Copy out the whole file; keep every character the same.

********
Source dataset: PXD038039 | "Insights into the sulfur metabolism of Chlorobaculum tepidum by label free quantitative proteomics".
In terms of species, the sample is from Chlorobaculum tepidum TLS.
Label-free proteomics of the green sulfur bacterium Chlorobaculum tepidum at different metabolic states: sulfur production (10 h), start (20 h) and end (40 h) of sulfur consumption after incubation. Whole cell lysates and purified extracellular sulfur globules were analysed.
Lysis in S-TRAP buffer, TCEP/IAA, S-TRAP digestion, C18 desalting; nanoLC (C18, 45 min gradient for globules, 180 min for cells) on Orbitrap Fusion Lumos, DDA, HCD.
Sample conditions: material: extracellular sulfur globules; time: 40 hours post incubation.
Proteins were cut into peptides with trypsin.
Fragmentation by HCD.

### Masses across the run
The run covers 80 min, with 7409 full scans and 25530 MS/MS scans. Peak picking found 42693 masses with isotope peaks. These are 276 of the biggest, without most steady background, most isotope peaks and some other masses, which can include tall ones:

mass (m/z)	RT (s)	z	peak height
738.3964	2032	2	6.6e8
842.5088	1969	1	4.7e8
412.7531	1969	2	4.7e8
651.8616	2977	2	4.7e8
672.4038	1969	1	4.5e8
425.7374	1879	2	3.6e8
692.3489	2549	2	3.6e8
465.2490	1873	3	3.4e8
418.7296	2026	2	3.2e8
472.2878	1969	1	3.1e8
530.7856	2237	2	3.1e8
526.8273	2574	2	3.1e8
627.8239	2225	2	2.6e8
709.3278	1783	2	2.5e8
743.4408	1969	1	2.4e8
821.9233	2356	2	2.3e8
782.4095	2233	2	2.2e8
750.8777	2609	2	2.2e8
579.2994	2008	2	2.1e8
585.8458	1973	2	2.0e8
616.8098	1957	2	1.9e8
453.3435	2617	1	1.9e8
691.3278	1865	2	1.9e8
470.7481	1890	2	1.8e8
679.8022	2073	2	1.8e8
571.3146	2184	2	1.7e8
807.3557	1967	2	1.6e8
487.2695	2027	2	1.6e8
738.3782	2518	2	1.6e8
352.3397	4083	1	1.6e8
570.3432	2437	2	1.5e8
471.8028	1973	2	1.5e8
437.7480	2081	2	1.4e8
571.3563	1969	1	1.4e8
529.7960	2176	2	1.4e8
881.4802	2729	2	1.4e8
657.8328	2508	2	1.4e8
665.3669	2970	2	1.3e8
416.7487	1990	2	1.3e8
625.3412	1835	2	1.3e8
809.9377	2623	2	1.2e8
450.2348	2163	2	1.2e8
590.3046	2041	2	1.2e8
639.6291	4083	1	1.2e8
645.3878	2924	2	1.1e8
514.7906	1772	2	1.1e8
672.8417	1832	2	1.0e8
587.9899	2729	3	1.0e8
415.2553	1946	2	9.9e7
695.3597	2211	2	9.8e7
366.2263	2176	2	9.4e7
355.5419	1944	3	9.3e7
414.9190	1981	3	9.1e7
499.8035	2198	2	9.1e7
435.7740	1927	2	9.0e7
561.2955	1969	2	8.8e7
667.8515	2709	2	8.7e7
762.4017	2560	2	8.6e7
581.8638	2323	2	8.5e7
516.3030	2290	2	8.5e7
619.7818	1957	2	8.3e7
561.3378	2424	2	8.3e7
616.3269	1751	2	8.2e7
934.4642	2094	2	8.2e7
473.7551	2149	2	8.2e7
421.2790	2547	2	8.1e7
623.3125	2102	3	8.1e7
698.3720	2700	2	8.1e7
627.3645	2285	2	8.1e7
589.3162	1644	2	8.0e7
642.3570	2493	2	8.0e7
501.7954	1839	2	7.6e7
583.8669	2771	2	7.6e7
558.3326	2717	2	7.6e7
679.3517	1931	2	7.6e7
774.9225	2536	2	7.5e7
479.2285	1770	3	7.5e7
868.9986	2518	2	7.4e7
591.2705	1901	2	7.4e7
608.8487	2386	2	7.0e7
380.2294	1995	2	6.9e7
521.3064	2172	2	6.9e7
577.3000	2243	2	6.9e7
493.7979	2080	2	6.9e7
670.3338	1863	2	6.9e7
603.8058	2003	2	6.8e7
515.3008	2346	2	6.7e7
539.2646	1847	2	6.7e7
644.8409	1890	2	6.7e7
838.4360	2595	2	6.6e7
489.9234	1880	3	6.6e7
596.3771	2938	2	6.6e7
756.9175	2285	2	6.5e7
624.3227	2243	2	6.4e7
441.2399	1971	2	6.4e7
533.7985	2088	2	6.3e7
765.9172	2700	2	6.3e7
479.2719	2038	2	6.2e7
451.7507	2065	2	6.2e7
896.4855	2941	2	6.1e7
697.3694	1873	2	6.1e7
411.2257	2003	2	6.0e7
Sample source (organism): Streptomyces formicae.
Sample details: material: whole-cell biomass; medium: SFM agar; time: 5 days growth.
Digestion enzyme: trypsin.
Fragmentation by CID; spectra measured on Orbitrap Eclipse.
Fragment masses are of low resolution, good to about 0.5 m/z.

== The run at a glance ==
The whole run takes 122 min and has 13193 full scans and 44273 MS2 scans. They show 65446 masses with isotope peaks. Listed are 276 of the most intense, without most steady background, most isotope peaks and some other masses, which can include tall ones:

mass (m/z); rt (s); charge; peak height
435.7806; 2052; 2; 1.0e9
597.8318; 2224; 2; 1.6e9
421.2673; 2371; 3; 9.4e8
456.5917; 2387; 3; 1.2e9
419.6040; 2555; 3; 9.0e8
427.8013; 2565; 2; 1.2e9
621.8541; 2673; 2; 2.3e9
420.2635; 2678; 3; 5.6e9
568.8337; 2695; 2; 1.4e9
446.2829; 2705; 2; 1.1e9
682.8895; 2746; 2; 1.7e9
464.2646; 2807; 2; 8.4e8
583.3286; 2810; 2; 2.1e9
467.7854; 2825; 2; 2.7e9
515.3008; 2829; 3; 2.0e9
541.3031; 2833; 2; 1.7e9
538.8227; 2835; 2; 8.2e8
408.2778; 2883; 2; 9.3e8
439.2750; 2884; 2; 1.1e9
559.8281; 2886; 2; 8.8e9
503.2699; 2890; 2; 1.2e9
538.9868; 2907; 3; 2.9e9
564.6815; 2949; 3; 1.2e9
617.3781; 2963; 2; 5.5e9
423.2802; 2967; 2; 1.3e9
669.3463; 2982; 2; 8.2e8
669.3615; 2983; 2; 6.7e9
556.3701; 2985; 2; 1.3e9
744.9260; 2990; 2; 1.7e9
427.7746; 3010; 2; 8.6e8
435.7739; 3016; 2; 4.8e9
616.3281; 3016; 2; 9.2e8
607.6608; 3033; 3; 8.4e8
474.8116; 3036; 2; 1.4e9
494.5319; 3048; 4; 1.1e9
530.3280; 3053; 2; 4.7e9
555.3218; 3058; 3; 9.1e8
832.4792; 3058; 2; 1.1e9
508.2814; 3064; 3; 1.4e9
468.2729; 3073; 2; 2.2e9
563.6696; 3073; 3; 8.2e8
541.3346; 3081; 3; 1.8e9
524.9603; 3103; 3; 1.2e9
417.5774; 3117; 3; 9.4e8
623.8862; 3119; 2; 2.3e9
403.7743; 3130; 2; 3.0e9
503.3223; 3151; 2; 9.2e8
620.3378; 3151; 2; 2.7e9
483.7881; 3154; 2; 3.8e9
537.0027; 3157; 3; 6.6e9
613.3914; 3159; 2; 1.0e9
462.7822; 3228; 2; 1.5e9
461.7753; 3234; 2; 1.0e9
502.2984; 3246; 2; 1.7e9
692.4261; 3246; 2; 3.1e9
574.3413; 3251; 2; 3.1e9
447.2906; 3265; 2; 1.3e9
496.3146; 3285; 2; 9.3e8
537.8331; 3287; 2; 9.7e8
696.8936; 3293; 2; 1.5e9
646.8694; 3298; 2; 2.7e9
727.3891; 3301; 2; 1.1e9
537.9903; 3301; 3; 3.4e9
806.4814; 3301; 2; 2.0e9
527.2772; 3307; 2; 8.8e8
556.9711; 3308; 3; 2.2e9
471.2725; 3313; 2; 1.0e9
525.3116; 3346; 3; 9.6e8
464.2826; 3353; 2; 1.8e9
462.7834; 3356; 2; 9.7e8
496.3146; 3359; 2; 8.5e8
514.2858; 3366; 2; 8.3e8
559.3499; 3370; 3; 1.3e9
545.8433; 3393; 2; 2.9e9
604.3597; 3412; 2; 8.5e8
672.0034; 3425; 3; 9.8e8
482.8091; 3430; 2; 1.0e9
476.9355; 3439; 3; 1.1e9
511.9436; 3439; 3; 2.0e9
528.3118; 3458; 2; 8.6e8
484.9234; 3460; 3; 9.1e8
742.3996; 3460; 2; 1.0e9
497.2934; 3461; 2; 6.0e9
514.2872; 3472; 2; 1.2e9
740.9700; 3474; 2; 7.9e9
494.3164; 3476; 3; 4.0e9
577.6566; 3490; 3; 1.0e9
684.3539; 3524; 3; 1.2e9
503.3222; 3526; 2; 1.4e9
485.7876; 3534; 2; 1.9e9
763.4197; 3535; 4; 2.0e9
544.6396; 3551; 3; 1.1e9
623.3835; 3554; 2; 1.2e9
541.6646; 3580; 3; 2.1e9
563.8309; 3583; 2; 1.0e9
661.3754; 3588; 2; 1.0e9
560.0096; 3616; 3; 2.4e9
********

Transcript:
Source dataset: PXD038039 | "Insights into the sulfur metabolism of Chlorobaculum tepidum by label free quantitative proteomics".
In terms of species, the sample is from Chlorobaculum tepidum TLS.
Label-free proteomics of the green sulfur bacterium Chlorobaculum tepidum at different metabolic states: sulfur production (10 h), start (20 h) and end (40 h) of sulfur consumption after incubation. Whole cell lysates and purified extracellular sulfur globules were analysed.
Lysis in S-TRAP buffer, TCEP/IAA, S-TRAP digestion, C18 desalting; nanoLC (C18, 45 min gradient for globules, 180 min for cells) on Orbitrap Fusion Lumos, DDA, HCD.
Sample conditions: material: extracellular sulfur globules; time: 40 hours post incubation.
Proteins were cut into peptides with trypsin.
Fragmentation by HCD.

### Masses across the run
The run covers 80 min, with 7409 full scans and 25530 MS/MS scans. Peak picking found 42693 masses with isotope peaks. These are 276 of the biggest, without most steady background, most isotope peaks and some other masses, which can include tall ones:

mass (m/z)	RT (s)	z	peak height
738.3964	2032	2	6.6e8
842.5088	1969	1	4.7e8
412.7531	1969	2	4.7e8
651.8616	2977	2	4.7e8
672.4038	1969	1	4.5e8
425.7374	1879	2	3.6e8
692.3489	2549	2	3.6e8
465.2490	1873	3	3.4e8
418.7296	2026	2	3.2e8
472.2878	1969	1	3.1e8
530.7856	2237	2	3.1e8
526.8273	2574	2	3.1e8
627.8239	2225	2	2.6e8
709.3278	1783	2	2.5e8
743.4408	1969	1	2.4e8
821.9233	2356	2	2.3e8
782.4095	2233	2	2.2e8
750.8777	2609	2	2.2e8
579.2994	2008	2	2.1e8
585.8458	1973	2	2.0e8
616.8098	1957	2	1.9e8
453.3435	2617	1	1.9e8
691.3278	1865	2	1.9e8
470.7481	1890	2	1.8e8
679.8022	2073	2	1.8e8
571.3146	2184	2	1.7e8
807.3557	1967	2	1.6e8
487.2695	2027	2	1.6e8
738.3782	2518	2	1.6e8
352.3397	4083	1	1.6e8
570.3432	2437	2	1.5e8
471.8028	1973	2	1.5e8
437.7480	2081	2	1.4e8
571.3563	1969	1	1.4e8
529.7960	2176	2	1.4e8
881.4802	2729	2	1.4e8
657.8328	2508	2	1.4e8
665.3669	2970	2	1.3e8
416.7487	1990	2	1.3e8
625.3412	1835	2	1.3e8
809.9377	2623	2	1.2e8
450.2348	2163	2	1.2e8
590.3046	2041	2	1.2e8
639.6291	4083	1	1.2e8
645.3878	2924	2	1.1e8
514.7906	1772	2	1.1e8
672.8417	1832	2	1.0e8
587.9899	2729	3	1.0e8
415.2553	1946	2	9.9e7
695.3597	2211	2	9.8e7
366.2263	2176	2	9.4e7
355.5419	1944	3	9.3e7
414.9190	1981	3	9.1e7
499.8035	2198	2	9.1e7
435.7740	1927	2	9.0e7
561.2955	1969	2	8.8e7
667.8515	2709	2	8.7e7
762.4017	2560	2	8.6e7
581.8638	2323	2	8.5e7
516.3030	2290	2	8.5e7
619.7818	1957	2	8.3e7
561.3378	2424	2	8.3e7
616.3269	1751	2	8.2e7
934.4642	2094	2	8.2e7
473.7551	2149	2	8.2e7
421.2790	2547	2	8.1e7
623.3125	2102	3	8.1e7
698.3720	2700	2	8.1e7
627.3645	2285	2	8.1e7
589.3162	1644	2	8.0e7
642.3570	2493	2	8.0e7
501.7954	1839	2	7.6e7
583.8669	2771	2	7.6e7
558.3326	2717	2	7.6e7
679.3517	1931	2	7.6e7
774.9225	2536	2	7.5e7
479.2285	1770	3	7.5e7
868.9986	2518	2	7.4e7
591.2705	1901	2	7.4e7
608.8487	2386	2	7.0e7
380.2294	1995	2	6.9e7
521.3064	2172	2	6.9e7
577.3000	2243	2	6.9e7
493.7979	2080	2	6.9e7
670.3338	1863	2	6.9e7
603.8058	2003	2	6.8e7
515.3008	2346	2	6.7e7
539.2646	1847	2	6.7e7
644.8409	1890	2	6.7e7
838.4360	2595	2	6.6e7
489.9234	1880	3	6.6e7
596.3771	2938	2	6.6e7
756.9175	2285	2	6.5e7
624.3227	2243	2	6.4e7
441.2399	1971	2	6.4e7
533.7985	2088	2	6.3e7
765.9172	2700	2	6.3e7
479.2719	2038	2	6.2e7
451.7507	2065	2	6.2e7
896.4855	2941	2	6.1e7
697.3694	1873	2	6.1e7
411.2257	2003	2	6.0e7
Sample source (organism): Streptomyces formicae.
Sample details: material: whole-cell biomass; medium: SFM agar; time: 5 days growth.
Digestion enzyme: trypsin.
Fragmentation by CID; spectra measured on Orbitrap Eclipse.
Fragment masses are of low resolution, good to about 0.5 m/z.

== The run at a glance ==
The whole run takes 122 min and has 13193 full scans and 44273 MS2 scans. They show 65446 masses with isotope peaks. Listed are 276 of the most intense, without most steady background, most isotope peaks and some other masses, which can include tall ones:

mass (m/z); rt (s); charge; peak height
435.7806; 2052; 2; 1.0e9
597.8318; 2224; 2; 1.6e9
421.2673; 2371; 3; 9.4e8
456.5917; 2387; 3; 1.2e9
419.6040; 2555; 3; 9.0e8
427.8013; 2565; 2; 1.2e9
621.8541; 2673; 2; 2.3e9
420.2635; 2678; 3; 5.6e9
568.8337; 2695; 2; 1.4e9
446.2829; 2705; 2; 1.1e9
682.8895; 2746; 2; 1.7e9
464.2646; 2807; 2; 8.4e8
583.3286; 2810; 2; 2.1e9
467.7854; 2825; 2; 2.7e9
515.3008; 2829; 3; 2.0e9
541.3031; 2833; 2; 1.7e9
538.8227; 2835; 2; 8.2e8
408.2778; 2883; 2; 9.3e8
439.2750; 2884; 2; 1.1e9
559.8281; 2886; 2; 8.8e9
503.2699; 2890; 2; 1.2e9
538.9868; 2907; 3; 2.9e9
564.6815; 2949; 3; 1.2e9
617.3781; 2963; 2; 5.5e9
423.2802; 2967; 2; 1.3e9
669.3463; 2982; 2; 8.2e8
669.3615; 2983; 2; 6.7e9
556.3701; 2985; 2; 1.3e9
744.9260; 2990; 2; 1.7e9
427.7746; 3010; 2; 8.6e8
435.7739; 3016; 2; 4.8e9
616.3281; 3016; 2; 9.2e8
607.6608; 3033; 3; 8.4e8
474.8116; 3036; 2; 1.4e9
494.5319; 3048; 4; 1.1e9
530.3280; 3053; 2; 4.7e9
555.3218; 3058; 3; 9.1e8
832.4792; 3058; 2; 1.1e9
508.2814; 3064; 3; 1.4e9
468.2729; 3073; 2; 2.2e9
563.6696; 3073; 3; 8.2e8
541.3346; 3081; 3; 1.8e9
524.9603; 3103; 3; 1.2e9
417.5774; 3117; 3; 9.4e8
623.8862; 3119; 2; 2.3e9
403.7743; 3130; 2; 3.0e9
503.3223; 3151; 2; 9.2e8
620.3378; 3151; 2; 2.7e9
483.7881; 3154; 2; 3.8e9
537.0027; 3157; 3; 6.6e9
613.3914; 3159; 2; 1.0e9
462.7822; 3228; 2; 1.5e9
461.7753; 3234; 2; 1.0e9
502.2984; 3246; 2; 1.7e9
692.4261; 3246; 2; 3.1e9
574.3413; 3251; 2; 3.1e9
447.2906; 3265; 2; 1.3e9
496.3146; 3285; 2; 9.3e8
537.8331; 3287; 2; 9.7e8
696.8936; 3293; 2; 1.5e9
646.8694; 3298; 2; 2.7e9
727.3891; 3301; 2; 1.1e9
537.9903; 3301; 3; 3.4e9
806.4814; 3301; 2; 2.0e9
527.2772; 3307; 2; 8.8e8
556.9711; 3308; 3; 2.2e9
471.2725; 3313; 2; 1.0e9
525.3116; 3346; 3; 9.6e8
464.2826; 3353; 2; 1.8e9
462.7834; 3356; 2; 9.7e8
496.3146; 3359; 2; 8.5e8
514.2858; 3366; 2; 8.3e8
559.3499; 3370; 3; 1.3e9
545.8433; 3393; 2; 2.9e9
604.3597; 3412; 2; 8.5e8
672.0034; 3425; 3; 9.8e8
482.8091; 3430; 2; 1.0e9
476.9355; 3439; 3; 1.1e9
511.9436; 3439; 3; 2.0e9
528.3118; 3458; 2; 8.6e8
484.9234; 3460; 3; 9.1e8
742.3996; 3460; 2; 1.0e9
497.2934; 3461; 2; 6.0e9
514.2872; 3472; 2; 1.2e9
740.9700; 3474; 2; 7.9e9
494.3164; 3476; 3; 4.0e9
577.6566; 3490; 3; 1.0e9
684.3539; 3524; 3; 1.2e9
503.3222; 3526; 2; 1.4e9
485.7876; 3534; 2; 1.9e9
763.4197; 3535; 4; 2.0e9
544.6396; 3551; 3; 1.1e9
623.3835; 3554; 2; 1.2e9
541.6646; 3580; 3; 2.1e9
563.8309; 3583; 2; 1.0e9
661.3754; 3588; 2; 1.0e9
560.0096; 3616; 3; 2.4e9